First we lamented the slow demise of the solid axle and manual transfer case but never you mind that, they won’t stop until everything’s rid, including the driver…
Jaguar Land Rover has a vision of autonomous off-roading so that even away from the tarmac you won’t be having any fun – what next, autonomous hiking? Autonomous stamp collecting?
In seriousness, lots of British engineers in JLR’s advanced research centre at Warwick University are working on next-generation sensors that are so, um, sensitive, they can detect grass and gravel bits and snow. The system will be able to recognise water and the deviation of the terrain including small bumps in the way, adjusting vehicle speed automatically so you’ve got no excuse if you don’t make it all the way up the Al Faya dunes of Friday.
“The key enabler for autonomous driving on any terrain is to give the car the ability to sense and predict the 3D path it is going to drive through,” explains JLR’s head of research Tony Harper.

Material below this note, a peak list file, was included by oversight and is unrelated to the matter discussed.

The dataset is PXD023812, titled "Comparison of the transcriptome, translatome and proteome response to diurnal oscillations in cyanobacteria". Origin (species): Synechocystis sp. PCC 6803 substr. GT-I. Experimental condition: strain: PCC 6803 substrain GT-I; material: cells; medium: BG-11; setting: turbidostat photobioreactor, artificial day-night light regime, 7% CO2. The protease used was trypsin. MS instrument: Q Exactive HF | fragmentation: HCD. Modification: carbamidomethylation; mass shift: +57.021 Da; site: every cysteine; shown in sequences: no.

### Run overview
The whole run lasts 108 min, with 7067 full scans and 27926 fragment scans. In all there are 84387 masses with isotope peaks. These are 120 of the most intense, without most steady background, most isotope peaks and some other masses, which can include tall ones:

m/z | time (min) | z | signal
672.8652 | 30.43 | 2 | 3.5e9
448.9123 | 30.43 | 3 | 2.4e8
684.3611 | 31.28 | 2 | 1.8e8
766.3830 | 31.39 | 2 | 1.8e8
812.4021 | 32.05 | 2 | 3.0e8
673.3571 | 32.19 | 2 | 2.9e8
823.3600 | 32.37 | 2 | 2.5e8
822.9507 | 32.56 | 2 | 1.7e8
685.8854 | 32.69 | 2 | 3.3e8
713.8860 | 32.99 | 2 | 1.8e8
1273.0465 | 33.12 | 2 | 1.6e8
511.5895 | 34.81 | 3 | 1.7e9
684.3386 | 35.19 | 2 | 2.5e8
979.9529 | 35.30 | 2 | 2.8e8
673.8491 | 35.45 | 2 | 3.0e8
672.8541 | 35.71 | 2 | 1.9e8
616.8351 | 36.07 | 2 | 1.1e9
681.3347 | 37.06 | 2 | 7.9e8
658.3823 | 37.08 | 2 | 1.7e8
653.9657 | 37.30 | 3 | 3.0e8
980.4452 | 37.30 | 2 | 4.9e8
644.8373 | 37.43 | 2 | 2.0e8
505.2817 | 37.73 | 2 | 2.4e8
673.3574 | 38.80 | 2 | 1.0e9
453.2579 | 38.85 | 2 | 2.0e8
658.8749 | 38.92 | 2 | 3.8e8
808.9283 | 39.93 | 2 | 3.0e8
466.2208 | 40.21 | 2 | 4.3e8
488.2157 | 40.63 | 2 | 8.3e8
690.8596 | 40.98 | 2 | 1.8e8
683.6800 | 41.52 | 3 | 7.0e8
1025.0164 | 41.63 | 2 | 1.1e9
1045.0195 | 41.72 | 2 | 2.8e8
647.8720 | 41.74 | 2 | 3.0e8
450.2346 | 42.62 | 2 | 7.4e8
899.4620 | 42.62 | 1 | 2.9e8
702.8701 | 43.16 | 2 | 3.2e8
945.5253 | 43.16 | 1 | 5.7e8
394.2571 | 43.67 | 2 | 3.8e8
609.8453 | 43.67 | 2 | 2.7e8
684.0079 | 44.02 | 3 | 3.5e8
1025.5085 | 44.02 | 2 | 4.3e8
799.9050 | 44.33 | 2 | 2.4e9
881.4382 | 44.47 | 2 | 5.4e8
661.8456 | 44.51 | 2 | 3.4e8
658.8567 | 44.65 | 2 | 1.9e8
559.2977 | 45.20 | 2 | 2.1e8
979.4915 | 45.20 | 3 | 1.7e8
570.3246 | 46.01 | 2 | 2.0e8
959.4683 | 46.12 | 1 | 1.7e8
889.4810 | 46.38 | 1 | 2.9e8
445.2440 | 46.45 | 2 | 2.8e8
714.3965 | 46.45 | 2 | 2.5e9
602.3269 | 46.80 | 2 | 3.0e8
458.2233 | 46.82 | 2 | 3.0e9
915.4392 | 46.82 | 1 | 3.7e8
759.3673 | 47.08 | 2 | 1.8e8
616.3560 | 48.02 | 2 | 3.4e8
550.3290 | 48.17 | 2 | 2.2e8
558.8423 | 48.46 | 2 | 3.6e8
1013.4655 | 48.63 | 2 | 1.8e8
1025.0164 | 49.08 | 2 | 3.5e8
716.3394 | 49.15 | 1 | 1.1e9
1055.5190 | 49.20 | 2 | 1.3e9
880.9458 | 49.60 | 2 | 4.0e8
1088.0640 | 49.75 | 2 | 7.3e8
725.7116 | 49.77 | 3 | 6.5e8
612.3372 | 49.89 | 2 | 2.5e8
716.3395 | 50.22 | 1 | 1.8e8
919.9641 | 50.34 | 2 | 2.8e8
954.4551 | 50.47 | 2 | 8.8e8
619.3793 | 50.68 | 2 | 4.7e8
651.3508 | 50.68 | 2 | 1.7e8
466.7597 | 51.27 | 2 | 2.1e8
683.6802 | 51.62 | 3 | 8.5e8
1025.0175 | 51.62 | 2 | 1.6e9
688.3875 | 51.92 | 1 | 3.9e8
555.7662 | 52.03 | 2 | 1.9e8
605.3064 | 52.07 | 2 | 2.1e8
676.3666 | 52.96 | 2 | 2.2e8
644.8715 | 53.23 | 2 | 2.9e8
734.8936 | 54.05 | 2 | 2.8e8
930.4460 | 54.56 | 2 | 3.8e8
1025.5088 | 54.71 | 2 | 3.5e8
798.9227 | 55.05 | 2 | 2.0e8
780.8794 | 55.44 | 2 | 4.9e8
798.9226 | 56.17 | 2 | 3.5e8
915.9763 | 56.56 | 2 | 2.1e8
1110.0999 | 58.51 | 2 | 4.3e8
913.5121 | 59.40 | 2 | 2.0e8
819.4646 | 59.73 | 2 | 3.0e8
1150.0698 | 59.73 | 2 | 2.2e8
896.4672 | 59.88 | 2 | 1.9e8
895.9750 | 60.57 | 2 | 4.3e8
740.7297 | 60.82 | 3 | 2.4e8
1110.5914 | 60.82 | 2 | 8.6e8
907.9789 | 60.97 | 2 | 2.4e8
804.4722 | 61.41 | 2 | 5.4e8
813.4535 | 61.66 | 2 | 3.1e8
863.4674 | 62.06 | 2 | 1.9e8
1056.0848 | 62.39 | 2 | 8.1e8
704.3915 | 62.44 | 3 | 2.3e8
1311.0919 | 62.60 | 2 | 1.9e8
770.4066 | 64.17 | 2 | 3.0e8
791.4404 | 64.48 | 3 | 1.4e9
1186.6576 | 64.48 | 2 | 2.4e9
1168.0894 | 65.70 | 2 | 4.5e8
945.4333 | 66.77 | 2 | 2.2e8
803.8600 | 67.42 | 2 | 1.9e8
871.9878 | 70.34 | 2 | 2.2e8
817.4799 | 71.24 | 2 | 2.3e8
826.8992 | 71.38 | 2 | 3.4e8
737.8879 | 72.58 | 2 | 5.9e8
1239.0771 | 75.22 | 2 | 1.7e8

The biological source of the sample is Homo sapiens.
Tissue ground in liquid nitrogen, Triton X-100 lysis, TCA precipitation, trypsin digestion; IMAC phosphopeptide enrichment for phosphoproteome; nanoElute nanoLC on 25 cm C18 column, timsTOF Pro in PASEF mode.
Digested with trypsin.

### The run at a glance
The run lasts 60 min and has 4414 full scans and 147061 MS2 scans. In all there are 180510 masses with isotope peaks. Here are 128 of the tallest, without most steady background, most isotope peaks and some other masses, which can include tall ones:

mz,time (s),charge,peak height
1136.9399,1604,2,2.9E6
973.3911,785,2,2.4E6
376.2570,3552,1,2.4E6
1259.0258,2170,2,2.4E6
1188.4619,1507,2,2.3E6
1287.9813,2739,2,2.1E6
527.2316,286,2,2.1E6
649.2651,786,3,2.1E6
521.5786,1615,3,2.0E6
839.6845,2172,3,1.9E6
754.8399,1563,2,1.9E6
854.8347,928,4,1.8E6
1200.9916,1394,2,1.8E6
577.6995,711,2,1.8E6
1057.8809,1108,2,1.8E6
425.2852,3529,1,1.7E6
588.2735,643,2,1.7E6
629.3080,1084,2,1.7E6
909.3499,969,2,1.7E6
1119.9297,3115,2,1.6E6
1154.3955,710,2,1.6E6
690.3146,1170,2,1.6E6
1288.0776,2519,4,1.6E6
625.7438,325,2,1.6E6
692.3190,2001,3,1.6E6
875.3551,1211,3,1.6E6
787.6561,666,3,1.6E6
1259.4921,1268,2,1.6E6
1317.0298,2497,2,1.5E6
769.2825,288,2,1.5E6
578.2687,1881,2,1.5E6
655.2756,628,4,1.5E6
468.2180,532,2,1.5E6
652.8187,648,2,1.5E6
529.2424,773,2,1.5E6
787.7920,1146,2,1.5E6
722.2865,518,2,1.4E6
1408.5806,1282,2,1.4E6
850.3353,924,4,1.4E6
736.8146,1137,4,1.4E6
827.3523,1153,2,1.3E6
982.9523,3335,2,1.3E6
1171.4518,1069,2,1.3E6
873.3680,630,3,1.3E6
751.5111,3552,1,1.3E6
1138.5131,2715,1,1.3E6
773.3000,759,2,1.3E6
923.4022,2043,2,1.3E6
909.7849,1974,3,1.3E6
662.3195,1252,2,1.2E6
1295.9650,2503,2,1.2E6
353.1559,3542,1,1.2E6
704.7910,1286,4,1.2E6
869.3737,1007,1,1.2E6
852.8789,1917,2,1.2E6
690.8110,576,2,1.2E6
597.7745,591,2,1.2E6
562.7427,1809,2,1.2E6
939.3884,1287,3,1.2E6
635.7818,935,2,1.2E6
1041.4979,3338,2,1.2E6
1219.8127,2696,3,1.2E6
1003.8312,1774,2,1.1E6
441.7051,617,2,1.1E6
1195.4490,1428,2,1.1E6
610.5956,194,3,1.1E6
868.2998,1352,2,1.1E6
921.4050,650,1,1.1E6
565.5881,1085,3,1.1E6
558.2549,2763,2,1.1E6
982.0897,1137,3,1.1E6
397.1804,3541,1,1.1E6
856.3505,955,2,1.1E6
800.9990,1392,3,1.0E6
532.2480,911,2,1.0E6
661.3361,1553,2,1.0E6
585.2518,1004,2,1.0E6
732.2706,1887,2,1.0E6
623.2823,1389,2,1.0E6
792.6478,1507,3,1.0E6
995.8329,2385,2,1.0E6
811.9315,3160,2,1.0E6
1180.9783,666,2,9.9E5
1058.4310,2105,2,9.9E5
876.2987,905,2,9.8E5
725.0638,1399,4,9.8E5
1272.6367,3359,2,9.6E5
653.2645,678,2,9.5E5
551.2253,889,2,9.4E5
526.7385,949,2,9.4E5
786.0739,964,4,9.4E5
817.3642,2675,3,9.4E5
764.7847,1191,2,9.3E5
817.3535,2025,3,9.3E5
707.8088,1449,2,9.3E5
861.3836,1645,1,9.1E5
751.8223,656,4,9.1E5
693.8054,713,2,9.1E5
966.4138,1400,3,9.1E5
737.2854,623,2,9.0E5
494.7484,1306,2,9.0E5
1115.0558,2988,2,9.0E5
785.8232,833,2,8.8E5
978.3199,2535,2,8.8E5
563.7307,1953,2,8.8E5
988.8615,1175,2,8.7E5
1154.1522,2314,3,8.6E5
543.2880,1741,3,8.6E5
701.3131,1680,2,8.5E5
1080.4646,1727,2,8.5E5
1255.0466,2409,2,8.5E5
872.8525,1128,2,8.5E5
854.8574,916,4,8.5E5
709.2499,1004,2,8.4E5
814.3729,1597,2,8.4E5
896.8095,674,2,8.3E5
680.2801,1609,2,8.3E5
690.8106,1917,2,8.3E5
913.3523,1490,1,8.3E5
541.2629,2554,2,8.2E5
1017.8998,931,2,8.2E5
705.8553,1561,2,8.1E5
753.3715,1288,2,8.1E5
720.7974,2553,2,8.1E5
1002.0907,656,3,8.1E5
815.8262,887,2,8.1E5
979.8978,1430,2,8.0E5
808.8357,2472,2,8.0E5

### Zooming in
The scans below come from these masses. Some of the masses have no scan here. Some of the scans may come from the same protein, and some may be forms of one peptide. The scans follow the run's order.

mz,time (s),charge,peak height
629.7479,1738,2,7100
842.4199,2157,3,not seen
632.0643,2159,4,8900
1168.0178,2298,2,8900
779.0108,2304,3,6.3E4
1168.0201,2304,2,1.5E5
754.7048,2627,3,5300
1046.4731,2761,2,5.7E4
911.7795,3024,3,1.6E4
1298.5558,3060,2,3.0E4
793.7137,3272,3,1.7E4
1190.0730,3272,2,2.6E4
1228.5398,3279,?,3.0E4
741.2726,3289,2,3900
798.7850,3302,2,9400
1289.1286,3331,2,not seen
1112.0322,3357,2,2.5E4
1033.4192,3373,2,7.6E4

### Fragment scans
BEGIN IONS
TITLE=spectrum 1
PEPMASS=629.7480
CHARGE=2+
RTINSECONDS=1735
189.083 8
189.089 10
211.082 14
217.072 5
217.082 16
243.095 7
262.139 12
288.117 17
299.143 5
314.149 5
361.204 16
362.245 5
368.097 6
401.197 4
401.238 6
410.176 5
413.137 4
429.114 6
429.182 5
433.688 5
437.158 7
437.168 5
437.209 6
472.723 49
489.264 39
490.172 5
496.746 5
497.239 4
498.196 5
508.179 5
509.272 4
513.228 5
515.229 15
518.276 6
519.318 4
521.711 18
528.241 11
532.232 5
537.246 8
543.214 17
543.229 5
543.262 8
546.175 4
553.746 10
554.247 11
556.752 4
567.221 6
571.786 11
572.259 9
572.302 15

That means that your future Range Rover will be able to 3D scan its surroundings including any hazards, even above the vehicle with the sensors mindful of overhanging branches and such – no more visits to the body shop. Even if you’re carrying cargo on the roof you’ll be able to programme the system to note the vehicle height.
Speed will be adjusted according to the roughness of the road so that you don’t have to nervously scan the path for washboard surfaces or potholes. Best of all, for convoy off-roading through the desert in the future, JLR’s SUVs will come with wireless connectivity communicating vehicle to vehicle and exchanging data such as suspension movement, and wheel slip and articulation, so that following vehicles already know what grade of terrain is coming up.
Harper adds, “If a vehicle has stopped, other vehicles in the convoy will be alerted – if the wheels drop into a hole, or perhaps slip on a difficult boulder, this information is transmitted to all of the other vehicles.”
That is potentially very cool considering that on the ultimate safari of the future you will be able to leave everything to your Range Rover (or Jaguar F-Pace…) and devote all your time to wondering whether that was a buffalo or just another doggone tree stump.